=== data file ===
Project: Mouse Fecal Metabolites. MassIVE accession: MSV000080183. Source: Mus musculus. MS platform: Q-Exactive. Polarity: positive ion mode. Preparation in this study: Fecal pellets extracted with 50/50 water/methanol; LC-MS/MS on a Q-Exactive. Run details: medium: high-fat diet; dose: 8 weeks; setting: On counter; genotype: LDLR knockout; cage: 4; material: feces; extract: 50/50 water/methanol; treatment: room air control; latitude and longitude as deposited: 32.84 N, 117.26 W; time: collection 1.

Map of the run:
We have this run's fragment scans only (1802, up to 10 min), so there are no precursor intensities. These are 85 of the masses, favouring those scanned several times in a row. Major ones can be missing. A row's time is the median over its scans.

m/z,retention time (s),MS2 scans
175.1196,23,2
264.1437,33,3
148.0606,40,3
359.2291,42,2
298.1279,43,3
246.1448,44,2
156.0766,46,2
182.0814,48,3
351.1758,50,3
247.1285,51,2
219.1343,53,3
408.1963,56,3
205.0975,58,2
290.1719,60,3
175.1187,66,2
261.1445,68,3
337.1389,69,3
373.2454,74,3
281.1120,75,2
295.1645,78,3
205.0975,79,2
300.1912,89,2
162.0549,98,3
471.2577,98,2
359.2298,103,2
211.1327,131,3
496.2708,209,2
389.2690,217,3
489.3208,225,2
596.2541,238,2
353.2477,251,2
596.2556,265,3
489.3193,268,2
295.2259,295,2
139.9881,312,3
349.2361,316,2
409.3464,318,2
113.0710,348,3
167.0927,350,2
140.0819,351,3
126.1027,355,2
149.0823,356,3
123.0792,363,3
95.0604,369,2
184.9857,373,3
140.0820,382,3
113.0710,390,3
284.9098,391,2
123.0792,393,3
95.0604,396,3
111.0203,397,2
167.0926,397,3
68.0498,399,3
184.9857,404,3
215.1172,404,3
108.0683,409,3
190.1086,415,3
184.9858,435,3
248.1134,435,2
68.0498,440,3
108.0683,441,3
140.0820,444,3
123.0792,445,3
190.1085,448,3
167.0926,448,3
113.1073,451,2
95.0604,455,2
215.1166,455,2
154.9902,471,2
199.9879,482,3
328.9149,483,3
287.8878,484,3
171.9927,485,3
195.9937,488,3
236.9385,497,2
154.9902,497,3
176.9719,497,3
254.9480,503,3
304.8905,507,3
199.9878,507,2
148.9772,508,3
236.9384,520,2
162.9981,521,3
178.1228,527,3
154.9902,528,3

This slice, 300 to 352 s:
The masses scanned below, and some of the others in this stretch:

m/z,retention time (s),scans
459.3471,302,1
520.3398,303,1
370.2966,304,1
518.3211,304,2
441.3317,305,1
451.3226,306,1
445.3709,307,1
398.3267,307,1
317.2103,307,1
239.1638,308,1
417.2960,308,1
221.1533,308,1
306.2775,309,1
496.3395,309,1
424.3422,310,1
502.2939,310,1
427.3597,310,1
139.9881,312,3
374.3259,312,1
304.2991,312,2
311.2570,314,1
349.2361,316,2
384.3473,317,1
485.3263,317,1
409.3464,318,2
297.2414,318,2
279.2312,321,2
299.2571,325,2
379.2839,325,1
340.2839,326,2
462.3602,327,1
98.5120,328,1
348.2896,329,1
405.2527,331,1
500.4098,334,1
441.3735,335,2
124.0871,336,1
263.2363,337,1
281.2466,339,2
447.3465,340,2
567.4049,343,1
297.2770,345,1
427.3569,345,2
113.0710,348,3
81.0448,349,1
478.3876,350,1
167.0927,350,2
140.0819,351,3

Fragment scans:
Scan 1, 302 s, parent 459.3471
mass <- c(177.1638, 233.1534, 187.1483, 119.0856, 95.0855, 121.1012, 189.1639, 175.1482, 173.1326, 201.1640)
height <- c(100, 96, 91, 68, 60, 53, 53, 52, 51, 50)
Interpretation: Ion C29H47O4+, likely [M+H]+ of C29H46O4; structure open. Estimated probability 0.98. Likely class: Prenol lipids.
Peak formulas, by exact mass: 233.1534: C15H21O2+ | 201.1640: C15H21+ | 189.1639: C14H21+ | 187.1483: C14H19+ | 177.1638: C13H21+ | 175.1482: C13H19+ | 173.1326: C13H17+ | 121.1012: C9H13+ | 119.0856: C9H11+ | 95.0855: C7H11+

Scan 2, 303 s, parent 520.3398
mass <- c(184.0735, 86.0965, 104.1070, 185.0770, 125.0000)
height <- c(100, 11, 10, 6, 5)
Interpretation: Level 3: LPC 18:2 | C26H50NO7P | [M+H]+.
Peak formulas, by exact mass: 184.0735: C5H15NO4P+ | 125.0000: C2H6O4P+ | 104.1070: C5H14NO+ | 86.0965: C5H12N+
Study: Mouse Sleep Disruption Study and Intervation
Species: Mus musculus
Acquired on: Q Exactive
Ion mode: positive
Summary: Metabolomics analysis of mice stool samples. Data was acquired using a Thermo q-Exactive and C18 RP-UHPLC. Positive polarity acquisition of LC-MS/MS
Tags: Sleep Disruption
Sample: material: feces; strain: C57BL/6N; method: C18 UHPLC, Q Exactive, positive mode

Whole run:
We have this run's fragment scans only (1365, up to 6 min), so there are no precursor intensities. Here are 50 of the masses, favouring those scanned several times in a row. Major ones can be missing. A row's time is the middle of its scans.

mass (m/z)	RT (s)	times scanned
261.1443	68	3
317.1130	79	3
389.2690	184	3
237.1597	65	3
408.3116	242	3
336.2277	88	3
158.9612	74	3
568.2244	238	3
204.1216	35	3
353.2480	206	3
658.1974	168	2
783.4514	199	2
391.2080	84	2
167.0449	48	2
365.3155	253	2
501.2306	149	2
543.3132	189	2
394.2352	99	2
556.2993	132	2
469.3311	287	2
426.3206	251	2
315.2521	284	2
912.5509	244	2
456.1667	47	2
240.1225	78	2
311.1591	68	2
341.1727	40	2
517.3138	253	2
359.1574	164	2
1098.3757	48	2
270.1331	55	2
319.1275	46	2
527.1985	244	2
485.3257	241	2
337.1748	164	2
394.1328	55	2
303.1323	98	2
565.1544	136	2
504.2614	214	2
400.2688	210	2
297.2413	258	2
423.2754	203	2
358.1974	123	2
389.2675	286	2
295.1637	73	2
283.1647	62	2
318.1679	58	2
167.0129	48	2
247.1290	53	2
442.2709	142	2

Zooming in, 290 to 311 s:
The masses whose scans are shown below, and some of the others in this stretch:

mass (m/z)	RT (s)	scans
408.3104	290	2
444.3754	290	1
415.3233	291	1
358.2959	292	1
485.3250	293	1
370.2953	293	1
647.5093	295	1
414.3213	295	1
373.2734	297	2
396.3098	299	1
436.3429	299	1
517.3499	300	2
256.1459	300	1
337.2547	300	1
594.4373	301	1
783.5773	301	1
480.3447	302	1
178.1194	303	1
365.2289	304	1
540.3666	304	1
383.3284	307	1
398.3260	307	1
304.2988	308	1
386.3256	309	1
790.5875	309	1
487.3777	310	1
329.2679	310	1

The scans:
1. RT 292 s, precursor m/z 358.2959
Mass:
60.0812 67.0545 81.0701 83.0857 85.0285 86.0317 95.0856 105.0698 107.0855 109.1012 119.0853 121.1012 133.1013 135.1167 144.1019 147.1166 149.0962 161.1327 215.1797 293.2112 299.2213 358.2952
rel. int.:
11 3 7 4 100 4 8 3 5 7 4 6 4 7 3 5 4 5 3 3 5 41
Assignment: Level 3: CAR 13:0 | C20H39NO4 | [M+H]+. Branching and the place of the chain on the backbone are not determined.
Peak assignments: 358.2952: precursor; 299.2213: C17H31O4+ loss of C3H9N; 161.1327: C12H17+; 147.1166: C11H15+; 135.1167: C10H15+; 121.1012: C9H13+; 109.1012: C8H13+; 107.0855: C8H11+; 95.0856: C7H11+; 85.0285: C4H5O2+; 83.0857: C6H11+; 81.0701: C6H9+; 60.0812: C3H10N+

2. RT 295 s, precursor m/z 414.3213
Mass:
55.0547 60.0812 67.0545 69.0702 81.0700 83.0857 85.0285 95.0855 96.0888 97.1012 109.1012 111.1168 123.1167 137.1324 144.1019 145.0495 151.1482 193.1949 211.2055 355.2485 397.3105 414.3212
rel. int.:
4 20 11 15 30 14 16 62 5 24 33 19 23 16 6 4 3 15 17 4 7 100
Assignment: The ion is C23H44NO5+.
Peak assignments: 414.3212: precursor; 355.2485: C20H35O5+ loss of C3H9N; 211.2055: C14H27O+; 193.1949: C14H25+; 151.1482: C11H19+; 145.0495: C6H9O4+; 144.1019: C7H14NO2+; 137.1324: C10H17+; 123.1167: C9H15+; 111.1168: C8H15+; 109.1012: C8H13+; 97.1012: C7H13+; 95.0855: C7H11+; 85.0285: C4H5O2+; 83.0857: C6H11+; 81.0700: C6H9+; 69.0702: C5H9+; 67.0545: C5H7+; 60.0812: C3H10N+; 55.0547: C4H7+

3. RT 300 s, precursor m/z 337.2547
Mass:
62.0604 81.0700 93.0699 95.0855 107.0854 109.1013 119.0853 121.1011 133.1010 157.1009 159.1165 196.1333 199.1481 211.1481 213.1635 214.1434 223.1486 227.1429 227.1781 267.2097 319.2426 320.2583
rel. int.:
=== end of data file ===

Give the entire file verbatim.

Project: Mouse Fecal Metabolites. MassIVE accession: MSV000080183. Source: Mus musculus. MS platform: Q-Exactive. Polarity: positive ion mode. Preparation in this study: Fecal pellets extracted with 50/50 water/methanol; LC-MS/MS on a Q-Exactive. Run details: medium: high-fat diet; dose: 8 weeks; setting: On counter; genotype: LDLR knockout; cage: 4; material: feces; extract: 50/50 water/methanol; treatment: room air control; latitude and longitude as deposited: 32.84 N, 117.26 W; time: collection 1.

Map of the run:
We have this run's fragment scans only (1802, up to 10 min), so there are no precursor intensities. These are 85 of the masses, favouring those scanned several times in a row. Major ones can be missing. A row's time is the median over its scans.

m/z,retention time (s),MS2 scans
175.1196,23,2
264.1437,33,3
148.0606,40,3
359.2291,42,2
298.1279,43,3
246.1448,44,2
156.0766,46,2
182.0814,48,3
351.1758,50,3
247.1285,51,2
219.1343,53,3
408.1963,56,3
205.0975,58,2
290.1719,60,3
175.1187,66,2
261.1445,68,3
337.1389,69,3
373.2454,74,3
281.1120,75,2
295.1645,78,3
205.0975,79,2
300.1912,89,2
162.0549,98,3
471.2577,98,2
359.2298,103,2
211.1327,131,3
496.2708,209,2
389.2690,217,3
489.3208,225,2
596.2541,238,2
353.2477,251,2
596.2556,265,3
489.3193,268,2
295.2259,295,2
139.9881,312,3
349.2361,316,2
409.3464,318,2
113.0710,348,3
167.0927,350,2
140.0819,351,3
126.1027,355,2
149.0823,356,3
123.0792,363,3
95.0604,369,2
184.9857,373,3
140.0820,382,3
113.0710,390,3
284.9098,391,2
123.0792,393,3
95.0604,396,3
111.0203,397,2
167.0926,397,3
68.0498,399,3
184.9857,404,3
215.1172,404,3
108.0683,409,3
190.1086,415,3
184.9858,435,3
248.1134,435,2
68.0498,440,3
108.0683,441,3
140.0820,444,3
123.0792,445,3
190.1085,448,3
167.0926,448,3
113.1073,451,2
95.0604,455,2
215.1166,455,2
154.9902,471,2
199.9879,482,3
328.9149,483,3
287.8878,484,3
171.9927,485,3
195.9937,488,3
236.9385,497,2
154.9902,497,3
176.9719,497,3
254.9480,503,3
304.8905,507,3
199.9878,507,2
148.9772,508,3
236.9384,520,2
162.9981,521,3
178.1228,527,3
154.9902,528,3

This slice, 300 to 352 s:
The masses scanned below, and some of the others in this stretch:

m/z,retention time (s),scans
459.3471,302,1
520.3398,303,1
370.2966,304,1
518.3211,304,2
441.3317,305,1
451.3226,306,1
445.3709,307,1
398.3267,307,1
317.2103,307,1
239.1638,308,1
417.2960,308,1
221.1533,308,1
306.2775,309,1
496.3395,309,1
424.3422,310,1
502.2939,310,1
427.3597,310,1
139.9881,312,3
374.3259,312,1
304.2991,312,2
311.2570,314,1
349.2361,316,2
384.3473,317,1
485.3263,317,1
409.3464,318,2
297.2414,318,2
279.2312,321,2
299.2571,325,2
379.2839,325,1
340.2839,326,2
462.3602,327,1
98.5120,328,1
348.2896,329,1
405.2527,331,1
500.4098,334,1
441.3735,335,2
124.0871,336,1
263.2363,337,1
281.2466,339,2
447.3465,340,2
567.4049,343,1
297.2770,345,1
427.3569,345,2
113.0710,348,3
81.0448,349,1
478.3876,350,1
167.0927,350,2
140.0819,351,3

Fragment scans:
Scan 1, 302 s, parent 459.3471
mass <- c(177.1638, 233.1534, 187.1483, 119.0856, 95.0855, 121.1012, 189.1639, 175.1482, 173.1326, 201.1640)
height <- c(100, 96, 91, 68, 60, 53, 53, 52, 51, 50)
Interpretation: Ion C29H47O4+, likely [M+H]+ of C29H46O4; structure open. Estimated probability 0.98. Likely class: Prenol lipids.
Peak formulas, by exact mass: 233.1534: C15H21O2+ | 201.1640: C15H21+ | 189.1639: C14H21+ | 187.1483: C14H19+ | 177.1638: C13H21+ | 175.1482: C13H19+ | 173.1326: C13H17+ | 121.1012: C9H13+ | 119.0856: C9H11+ | 95.0855: C7H11+

Scan 2, 303 s, parent 520.3398
mass <- c(184.0735, 86.0965, 104.1070, 185.0770, 125.0000)
height <- c(100, 11, 10, 6, 5)
Interpretation: Level 3: LPC 18:2 | C26H50NO7P | [M+H]+.
Peak formulas, by exact mass: 184.0735: C5H15NO4P+ | 125.0000: C2H6O4P+ | 104.1070: C5H14NO+ | 86.0965: C5H12N+
Study: Mouse Sleep Disruption Study and Intervation
Species: Mus musculus
Acquired on: Q Exactive
Ion mode: positive
Summary: Metabolomics analysis of mice stool samples. Data was acquired using a Thermo q-Exactive and C18 RP-UHPLC. Positive polarity acquisition of LC-MS/MS
Tags: Sleep Disruption
Sample: material: feces; strain: C57BL/6N; method: C18 UHPLC, Q Exactive, positive mode

Whole run:
We have this run's fragment scans only (1365, up to 6 min), so there are no precursor intensities. Here are 50 of the masses, favouring those scanned several times in a row. Major ones can be missing. A row's time is the middle of its scans.

mass (m/z)	RT (s)	times scanned
261.1443	68	3
317.1130	79	3
389.2690	184	3
237.1597	65	3
408.3116	242	3
336.2277	88	3
158.9612	74	3
568.2244	238	3
204.1216	35	3
353.2480	206	3
658.1974	168	2
783.4514	199	2
391.2080	84	2
167.0449	48	2
365.3155	253	2
501.2306	149	2
543.3132	189	2
394.2352	99	2
556.2993	132	2
469.3311	287	2
426.3206	251	2
315.2521	284	2
912.5509	244	2
456.1667	47	2
240.1225	78	2
311.1591	68	2
341.1727	40	2
517.3138	253	2
359.1574	164	2
1098.3757	48	2
270.1331	55	2
319.1275	46	2
527.1985	244	2
485.3257	241	2
337.1748	164	2
394.1328	55	2
303.1323	98	2
565.1544	136	2
504.2614	214	2
400.2688	210	2
297.2413	258	2
423.2754	203	2
358.1974	123	2
389.2675	286	2
295.1637	73	2
283.1647	62	2
318.1679	58	2
167.0129	48	2
247.1290	53	2
442.2709	142	2

Zooming in, 290 to 311 s:
The masses whose scans are shown below, and some of the others in this stretch:

mass (m/z)	RT (s)	scans
408.3104	290	2
444.3754	290	1
415.3233	291	1
358.2959	292	1
485.3250	293	1
370.2953	293	1
647.5093	295	1
414.3213	295	1
373.2734	297	2
396.3098	299	1
436.3429	299	1
517.3499	300	2
256.1459	300	1
337.2547	300	1
594.4373	301	1
783.5773	301	1
480.3447	302	1
178.1194	303	1
365.2289	304	1
540.3666	304	1
383.3284	307	1
398.3260	307	1
304.2988	308	1
386.3256	309	1
790.5875	309	1
487.3777	310	1
329.2679	310	1

The scans:
1. RT 292 s, precursor m/z 358.2959
Mass:
60.0812 67.0545 81.0701 83.0857 85.0285 86.0317 95.0856 105.0698 107.0855 109.1012 119.0853 121.1012 133.1013 135.1167 144.1019 147.1166 149.0962 161.1327 215.1797 293.2112 299.2213 358.2952
rel. int.:
11 3 7 4 100 4 8 3 5 7 4 6 4 7 3 5 4 5 3 3 5 41
Assignment: Level 3: CAR 13:0 | C20H39NO4 | [M+H]+. Branching and the place of the chain on the backbone are not determined.
Peak assignments: 358.2952: precursor; 299.2213: C17H31O4+ loss of C3H9N; 161.1327: C12H17+; 147.1166: C11H15+; 135.1167: C10H15+; 121.1012: C9H13+; 109.1012: C8H13+; 107.0855: C8H11+; 95.0856: C7H11+; 85.0285: C4H5O2+; 83.0857: C6H11+; 81.0701: C6H9+; 60.0812: C3H10N+

2. RT 295 s, precursor m/z 414.3213
Mass:
55.0547 60.0812 67.0545 69.0702 81.0700 83.0857 85.0285 95.0855 96.0888 97.1012 109.1012 111.1168 123.1167 137.1324 144.1019 145.0495 151.1482 193.1949 211.2055 355.2485 397.3105 414.3212
rel. int.:
4 20 11 15 30 14 16 62 5 24 33 19 23 16 6 4 3 15 17 4 7 100
Assignment: The ion is C23H44NO5+.
Peak assignments: 414.3212: precursor; 355.2485: C20H35O5+ loss of C3H9N; 211.2055: C14H27O+; 193.1949: C14H25+; 151.1482: C11H19+; 145.0495: C6H9O4+; 144.1019: C7H14NO2+; 137.1324: C10H17+; 123.1167: C9H15+; 111.1168: C8H15+; 109.1012: C8H13+; 97.1012: C7H13+; 95.0855: C7H11+; 85.0285: C4H5O2+; 83.0857: C6H11+; 81.0700: C6H9+; 69.0702: C5H9+; 67.0545: C5H7+; 60.0812: C3H10N+; 55.0547: C4H7+

3. RT 300 s, precursor m/z 337.2547
Mass:
62.0604 81.0700 93.0699 95.0855 107.0854 109.1013 119.0853 121.1011 133.1010 157.1009 159.1165 196.1333 199.1481 211.1481 213.1635 214.1434 223.1486 227.1429 227.1781 267.2097 319.2426 320.2583
rel. int.: